The moat doesn't seem to be kept up as a useful defense anymore
I think it's supposed to be lucky to see it go up? I could use the luck
It looks heavy. I'm glad they no longer have to hand crank it
As a final goodbye to London, we went up in the London eye just as the sun began to set. It was beautiful watching the sky grow purple and see all the lights turn on. Especially the lights for Big Ben.
It never stops moving, and it still takes 30 min to go all the way around.
The giant bicycle wheel.. er Behold! The London Eye!
This was the clearest photo, and it's still blurry. ><
I particularly like seeing Big Ben at night

To Find Luggage or Not To Find Luggage

I'm in London! Which is really exciting, since I've wanted to visit London since... forever. It's totally cliche, and overdone everywhere in literature and TV/Movies, but I don't care at all. I actually can't really explain it either. Strange.

As a nice welcome to London, the flight was delayed by 2 hours. Now I know it's not really the airport's fault that a plane had to catch on fire (no one was on board, luckily) but it is really, really inconvenient when you're trying not to miss your midnight tickets to A Midsummer Night's Dream at the Globe.

It's even more annoying when you go to pick up your luggage and after waiting for an hour or so, they finally tell everyone waiting around that the baggage return system has shut down, and will not be resuming. Basically, a whole bunch of people aren't going to get their stuff til.. well no one really knows when.

I wonder if the bags feel just as lonely being seperated from their owners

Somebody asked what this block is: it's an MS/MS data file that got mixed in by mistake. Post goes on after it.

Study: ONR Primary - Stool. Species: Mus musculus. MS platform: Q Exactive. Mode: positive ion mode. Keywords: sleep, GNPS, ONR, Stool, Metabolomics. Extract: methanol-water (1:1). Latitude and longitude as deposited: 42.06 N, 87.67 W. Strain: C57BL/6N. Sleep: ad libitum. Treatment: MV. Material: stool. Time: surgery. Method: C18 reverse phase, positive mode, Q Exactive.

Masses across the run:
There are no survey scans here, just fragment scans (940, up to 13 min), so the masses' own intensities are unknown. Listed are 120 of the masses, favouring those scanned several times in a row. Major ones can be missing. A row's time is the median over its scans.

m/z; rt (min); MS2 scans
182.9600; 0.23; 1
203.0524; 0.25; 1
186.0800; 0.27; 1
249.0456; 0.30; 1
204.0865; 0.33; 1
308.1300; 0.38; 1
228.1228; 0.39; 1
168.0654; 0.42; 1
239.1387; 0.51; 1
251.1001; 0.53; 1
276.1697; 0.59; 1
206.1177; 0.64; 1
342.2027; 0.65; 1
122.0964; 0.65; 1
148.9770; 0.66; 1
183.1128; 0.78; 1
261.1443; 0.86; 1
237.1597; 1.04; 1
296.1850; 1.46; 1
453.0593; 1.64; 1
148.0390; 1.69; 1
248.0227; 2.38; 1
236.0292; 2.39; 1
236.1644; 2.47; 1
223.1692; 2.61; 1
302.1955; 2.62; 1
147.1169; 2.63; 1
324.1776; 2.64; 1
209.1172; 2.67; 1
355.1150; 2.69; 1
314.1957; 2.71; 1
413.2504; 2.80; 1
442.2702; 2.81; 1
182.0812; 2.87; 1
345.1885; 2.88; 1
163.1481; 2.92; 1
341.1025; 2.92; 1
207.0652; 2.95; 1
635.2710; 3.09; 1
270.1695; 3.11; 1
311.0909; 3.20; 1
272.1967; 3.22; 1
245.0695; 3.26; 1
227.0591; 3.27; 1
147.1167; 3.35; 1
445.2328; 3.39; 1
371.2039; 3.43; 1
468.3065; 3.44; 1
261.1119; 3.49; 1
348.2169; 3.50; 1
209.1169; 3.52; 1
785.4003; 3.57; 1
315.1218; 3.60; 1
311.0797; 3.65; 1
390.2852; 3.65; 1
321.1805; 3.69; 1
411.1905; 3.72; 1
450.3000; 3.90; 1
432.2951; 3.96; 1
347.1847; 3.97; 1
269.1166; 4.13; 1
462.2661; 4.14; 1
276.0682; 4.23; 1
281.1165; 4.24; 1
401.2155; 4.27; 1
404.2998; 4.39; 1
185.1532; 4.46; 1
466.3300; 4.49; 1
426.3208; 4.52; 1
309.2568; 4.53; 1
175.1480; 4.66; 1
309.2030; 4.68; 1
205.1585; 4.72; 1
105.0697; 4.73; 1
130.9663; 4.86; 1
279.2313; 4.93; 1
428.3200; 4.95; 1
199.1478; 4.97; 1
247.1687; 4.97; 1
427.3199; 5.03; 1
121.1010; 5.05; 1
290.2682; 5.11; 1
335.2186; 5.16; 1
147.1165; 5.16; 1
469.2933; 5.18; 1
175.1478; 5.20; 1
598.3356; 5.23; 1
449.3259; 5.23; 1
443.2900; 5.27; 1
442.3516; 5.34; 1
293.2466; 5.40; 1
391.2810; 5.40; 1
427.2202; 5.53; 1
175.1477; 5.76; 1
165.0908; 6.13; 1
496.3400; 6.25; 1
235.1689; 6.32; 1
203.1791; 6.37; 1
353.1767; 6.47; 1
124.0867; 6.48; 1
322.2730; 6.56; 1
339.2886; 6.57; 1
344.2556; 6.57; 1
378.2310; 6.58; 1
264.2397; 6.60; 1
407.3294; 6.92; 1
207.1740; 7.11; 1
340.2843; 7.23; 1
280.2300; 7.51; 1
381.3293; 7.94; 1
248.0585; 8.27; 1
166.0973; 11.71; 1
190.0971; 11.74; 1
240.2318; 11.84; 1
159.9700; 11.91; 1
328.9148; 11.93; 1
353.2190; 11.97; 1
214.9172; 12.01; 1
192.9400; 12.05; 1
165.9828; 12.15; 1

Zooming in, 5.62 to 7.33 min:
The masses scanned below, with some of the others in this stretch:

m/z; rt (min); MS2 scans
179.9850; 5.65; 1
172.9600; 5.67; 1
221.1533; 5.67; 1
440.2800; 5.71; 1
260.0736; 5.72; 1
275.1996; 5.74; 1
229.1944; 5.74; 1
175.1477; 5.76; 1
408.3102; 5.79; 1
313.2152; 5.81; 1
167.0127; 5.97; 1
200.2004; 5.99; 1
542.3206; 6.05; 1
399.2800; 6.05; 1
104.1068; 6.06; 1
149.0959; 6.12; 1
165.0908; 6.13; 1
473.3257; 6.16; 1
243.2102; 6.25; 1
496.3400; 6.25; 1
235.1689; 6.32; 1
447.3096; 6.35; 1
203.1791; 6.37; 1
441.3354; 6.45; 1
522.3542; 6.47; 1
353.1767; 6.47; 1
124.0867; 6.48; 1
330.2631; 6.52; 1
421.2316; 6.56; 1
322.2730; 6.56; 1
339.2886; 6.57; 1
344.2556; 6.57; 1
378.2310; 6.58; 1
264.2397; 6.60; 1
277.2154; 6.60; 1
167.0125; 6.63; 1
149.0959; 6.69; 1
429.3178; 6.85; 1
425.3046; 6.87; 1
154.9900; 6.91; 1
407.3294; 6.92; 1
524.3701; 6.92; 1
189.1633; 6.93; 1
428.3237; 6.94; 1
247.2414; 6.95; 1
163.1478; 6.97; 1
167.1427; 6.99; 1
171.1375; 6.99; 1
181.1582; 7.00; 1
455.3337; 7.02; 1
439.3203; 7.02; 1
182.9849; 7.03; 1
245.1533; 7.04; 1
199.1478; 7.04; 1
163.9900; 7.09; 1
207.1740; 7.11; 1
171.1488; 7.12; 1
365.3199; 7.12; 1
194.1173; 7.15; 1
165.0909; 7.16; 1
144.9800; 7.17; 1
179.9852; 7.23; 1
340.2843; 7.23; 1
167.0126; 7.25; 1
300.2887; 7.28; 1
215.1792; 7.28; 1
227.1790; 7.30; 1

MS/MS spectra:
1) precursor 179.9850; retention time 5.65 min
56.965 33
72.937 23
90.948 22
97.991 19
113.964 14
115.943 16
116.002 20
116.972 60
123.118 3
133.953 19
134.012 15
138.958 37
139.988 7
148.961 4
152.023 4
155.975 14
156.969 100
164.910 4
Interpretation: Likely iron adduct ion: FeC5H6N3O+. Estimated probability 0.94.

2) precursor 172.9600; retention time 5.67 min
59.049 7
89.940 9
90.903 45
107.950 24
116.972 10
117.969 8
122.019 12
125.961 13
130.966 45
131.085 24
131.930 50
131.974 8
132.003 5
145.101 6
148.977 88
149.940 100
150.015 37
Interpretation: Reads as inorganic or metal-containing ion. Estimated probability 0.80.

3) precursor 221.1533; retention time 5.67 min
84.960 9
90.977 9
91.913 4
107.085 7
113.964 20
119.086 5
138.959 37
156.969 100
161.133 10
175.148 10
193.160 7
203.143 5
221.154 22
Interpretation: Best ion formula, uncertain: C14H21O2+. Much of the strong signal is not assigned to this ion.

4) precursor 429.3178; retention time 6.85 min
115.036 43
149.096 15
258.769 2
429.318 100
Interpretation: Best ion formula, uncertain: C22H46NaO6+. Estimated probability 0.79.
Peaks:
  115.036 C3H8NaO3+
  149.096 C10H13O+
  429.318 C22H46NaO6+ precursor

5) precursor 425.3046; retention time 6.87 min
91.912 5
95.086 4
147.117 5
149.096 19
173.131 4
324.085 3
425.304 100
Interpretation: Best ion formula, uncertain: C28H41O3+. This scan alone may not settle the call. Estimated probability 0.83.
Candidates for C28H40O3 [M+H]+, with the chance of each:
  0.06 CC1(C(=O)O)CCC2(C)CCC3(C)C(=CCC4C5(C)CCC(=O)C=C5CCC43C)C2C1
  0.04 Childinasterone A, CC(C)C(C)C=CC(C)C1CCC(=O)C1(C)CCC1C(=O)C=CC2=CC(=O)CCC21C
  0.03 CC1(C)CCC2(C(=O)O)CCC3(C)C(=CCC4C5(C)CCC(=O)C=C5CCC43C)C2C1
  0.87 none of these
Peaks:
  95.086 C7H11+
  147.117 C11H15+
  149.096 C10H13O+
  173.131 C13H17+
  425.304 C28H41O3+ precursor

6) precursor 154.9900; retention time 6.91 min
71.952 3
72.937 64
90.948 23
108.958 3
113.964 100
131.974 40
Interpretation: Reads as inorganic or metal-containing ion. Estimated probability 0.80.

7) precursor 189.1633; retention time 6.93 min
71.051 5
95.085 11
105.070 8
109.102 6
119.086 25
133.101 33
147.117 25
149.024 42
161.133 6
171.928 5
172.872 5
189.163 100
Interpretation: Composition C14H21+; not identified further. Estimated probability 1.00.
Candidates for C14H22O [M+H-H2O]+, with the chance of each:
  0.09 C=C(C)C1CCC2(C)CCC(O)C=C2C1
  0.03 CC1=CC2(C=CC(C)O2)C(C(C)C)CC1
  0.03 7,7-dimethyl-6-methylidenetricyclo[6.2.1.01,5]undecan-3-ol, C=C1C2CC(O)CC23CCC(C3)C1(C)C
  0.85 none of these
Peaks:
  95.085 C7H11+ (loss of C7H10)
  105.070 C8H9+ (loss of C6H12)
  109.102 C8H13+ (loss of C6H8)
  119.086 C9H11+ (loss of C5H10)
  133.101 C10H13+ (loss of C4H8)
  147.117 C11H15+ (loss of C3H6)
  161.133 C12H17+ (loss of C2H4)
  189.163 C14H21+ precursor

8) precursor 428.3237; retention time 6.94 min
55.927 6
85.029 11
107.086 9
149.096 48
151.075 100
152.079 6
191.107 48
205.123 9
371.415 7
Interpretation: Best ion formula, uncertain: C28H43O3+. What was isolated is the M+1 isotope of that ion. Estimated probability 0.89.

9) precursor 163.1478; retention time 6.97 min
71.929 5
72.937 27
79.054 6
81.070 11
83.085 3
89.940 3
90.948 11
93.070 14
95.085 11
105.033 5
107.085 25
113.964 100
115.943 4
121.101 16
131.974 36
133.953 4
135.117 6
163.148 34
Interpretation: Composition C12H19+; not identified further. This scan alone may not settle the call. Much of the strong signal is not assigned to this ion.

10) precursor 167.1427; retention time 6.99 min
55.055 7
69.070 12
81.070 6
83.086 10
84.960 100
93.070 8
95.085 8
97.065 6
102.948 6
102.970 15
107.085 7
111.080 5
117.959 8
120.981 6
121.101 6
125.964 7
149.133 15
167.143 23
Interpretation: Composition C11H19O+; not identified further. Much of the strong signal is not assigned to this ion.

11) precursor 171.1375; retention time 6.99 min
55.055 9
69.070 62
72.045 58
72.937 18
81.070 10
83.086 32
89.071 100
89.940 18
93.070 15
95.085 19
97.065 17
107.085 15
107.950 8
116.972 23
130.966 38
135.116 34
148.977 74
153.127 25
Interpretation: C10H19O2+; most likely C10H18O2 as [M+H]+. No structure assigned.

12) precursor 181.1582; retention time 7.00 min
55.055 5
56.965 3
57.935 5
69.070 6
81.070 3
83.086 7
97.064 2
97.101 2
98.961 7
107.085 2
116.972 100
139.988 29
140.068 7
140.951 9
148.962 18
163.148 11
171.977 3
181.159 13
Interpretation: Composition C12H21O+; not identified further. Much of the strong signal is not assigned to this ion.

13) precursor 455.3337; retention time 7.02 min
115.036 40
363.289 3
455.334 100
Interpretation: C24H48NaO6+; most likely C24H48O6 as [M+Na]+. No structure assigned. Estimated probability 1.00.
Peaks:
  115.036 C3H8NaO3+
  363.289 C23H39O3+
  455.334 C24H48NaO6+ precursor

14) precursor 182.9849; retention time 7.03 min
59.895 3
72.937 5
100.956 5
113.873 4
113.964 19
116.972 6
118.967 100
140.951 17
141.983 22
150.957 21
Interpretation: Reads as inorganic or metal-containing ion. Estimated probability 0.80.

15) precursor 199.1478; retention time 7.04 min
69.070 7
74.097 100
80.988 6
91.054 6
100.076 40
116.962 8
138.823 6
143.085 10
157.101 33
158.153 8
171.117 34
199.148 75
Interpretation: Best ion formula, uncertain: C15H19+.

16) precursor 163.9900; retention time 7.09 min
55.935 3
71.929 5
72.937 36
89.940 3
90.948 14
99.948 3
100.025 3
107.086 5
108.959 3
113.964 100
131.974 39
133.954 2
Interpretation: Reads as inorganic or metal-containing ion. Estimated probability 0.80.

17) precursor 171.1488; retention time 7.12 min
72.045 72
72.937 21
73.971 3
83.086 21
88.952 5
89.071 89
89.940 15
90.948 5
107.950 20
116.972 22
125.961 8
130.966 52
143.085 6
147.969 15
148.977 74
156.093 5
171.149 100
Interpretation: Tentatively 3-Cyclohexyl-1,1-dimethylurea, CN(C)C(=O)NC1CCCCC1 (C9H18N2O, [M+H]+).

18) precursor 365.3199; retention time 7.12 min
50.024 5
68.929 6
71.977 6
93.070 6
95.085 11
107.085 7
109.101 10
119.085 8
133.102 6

Every person in this picture is missing their bags

Momentarily putting aside the baggage woes, we went off to see what we could of the play. (I mean, what else were you going to do.. and it's Shakespeare. So really, a no-brainer) Thanks to a really awesome cabby, we got from the airport to the theatre in record time, just making it in before intermission. The performance and atmosphere were absolutely amazing, so if you ever have the opportunity to go, I highly recommend it.

Also.. Shakespeare is DEFINITELY about all the stage cues that aren't written explicitly
You felt like you were watching the play with a huge literary family
 When we woke up in the morning (taking a bit of a late start after the midnight showing of the play) the bags were.. still no where to be found. On top of that everyone was doing the same thing and crashing their systems (both web and phone) so we just gave up and went out to see the city.

Our initial plans to walk around outside were overwritten when we discovered that we were in the middle of a heat wave. Improvising a little, we ended up at the British Museum, notable for it's crazy foyer architecture and housing the Rosetta Stone. I had never really gotten what was so great about some stone, but looking at the 3 different languages carved into it basically right next to each other, I came to a bit of an understanding of how useful it would be to help decipher something that honestly didn't even resemble any known written language.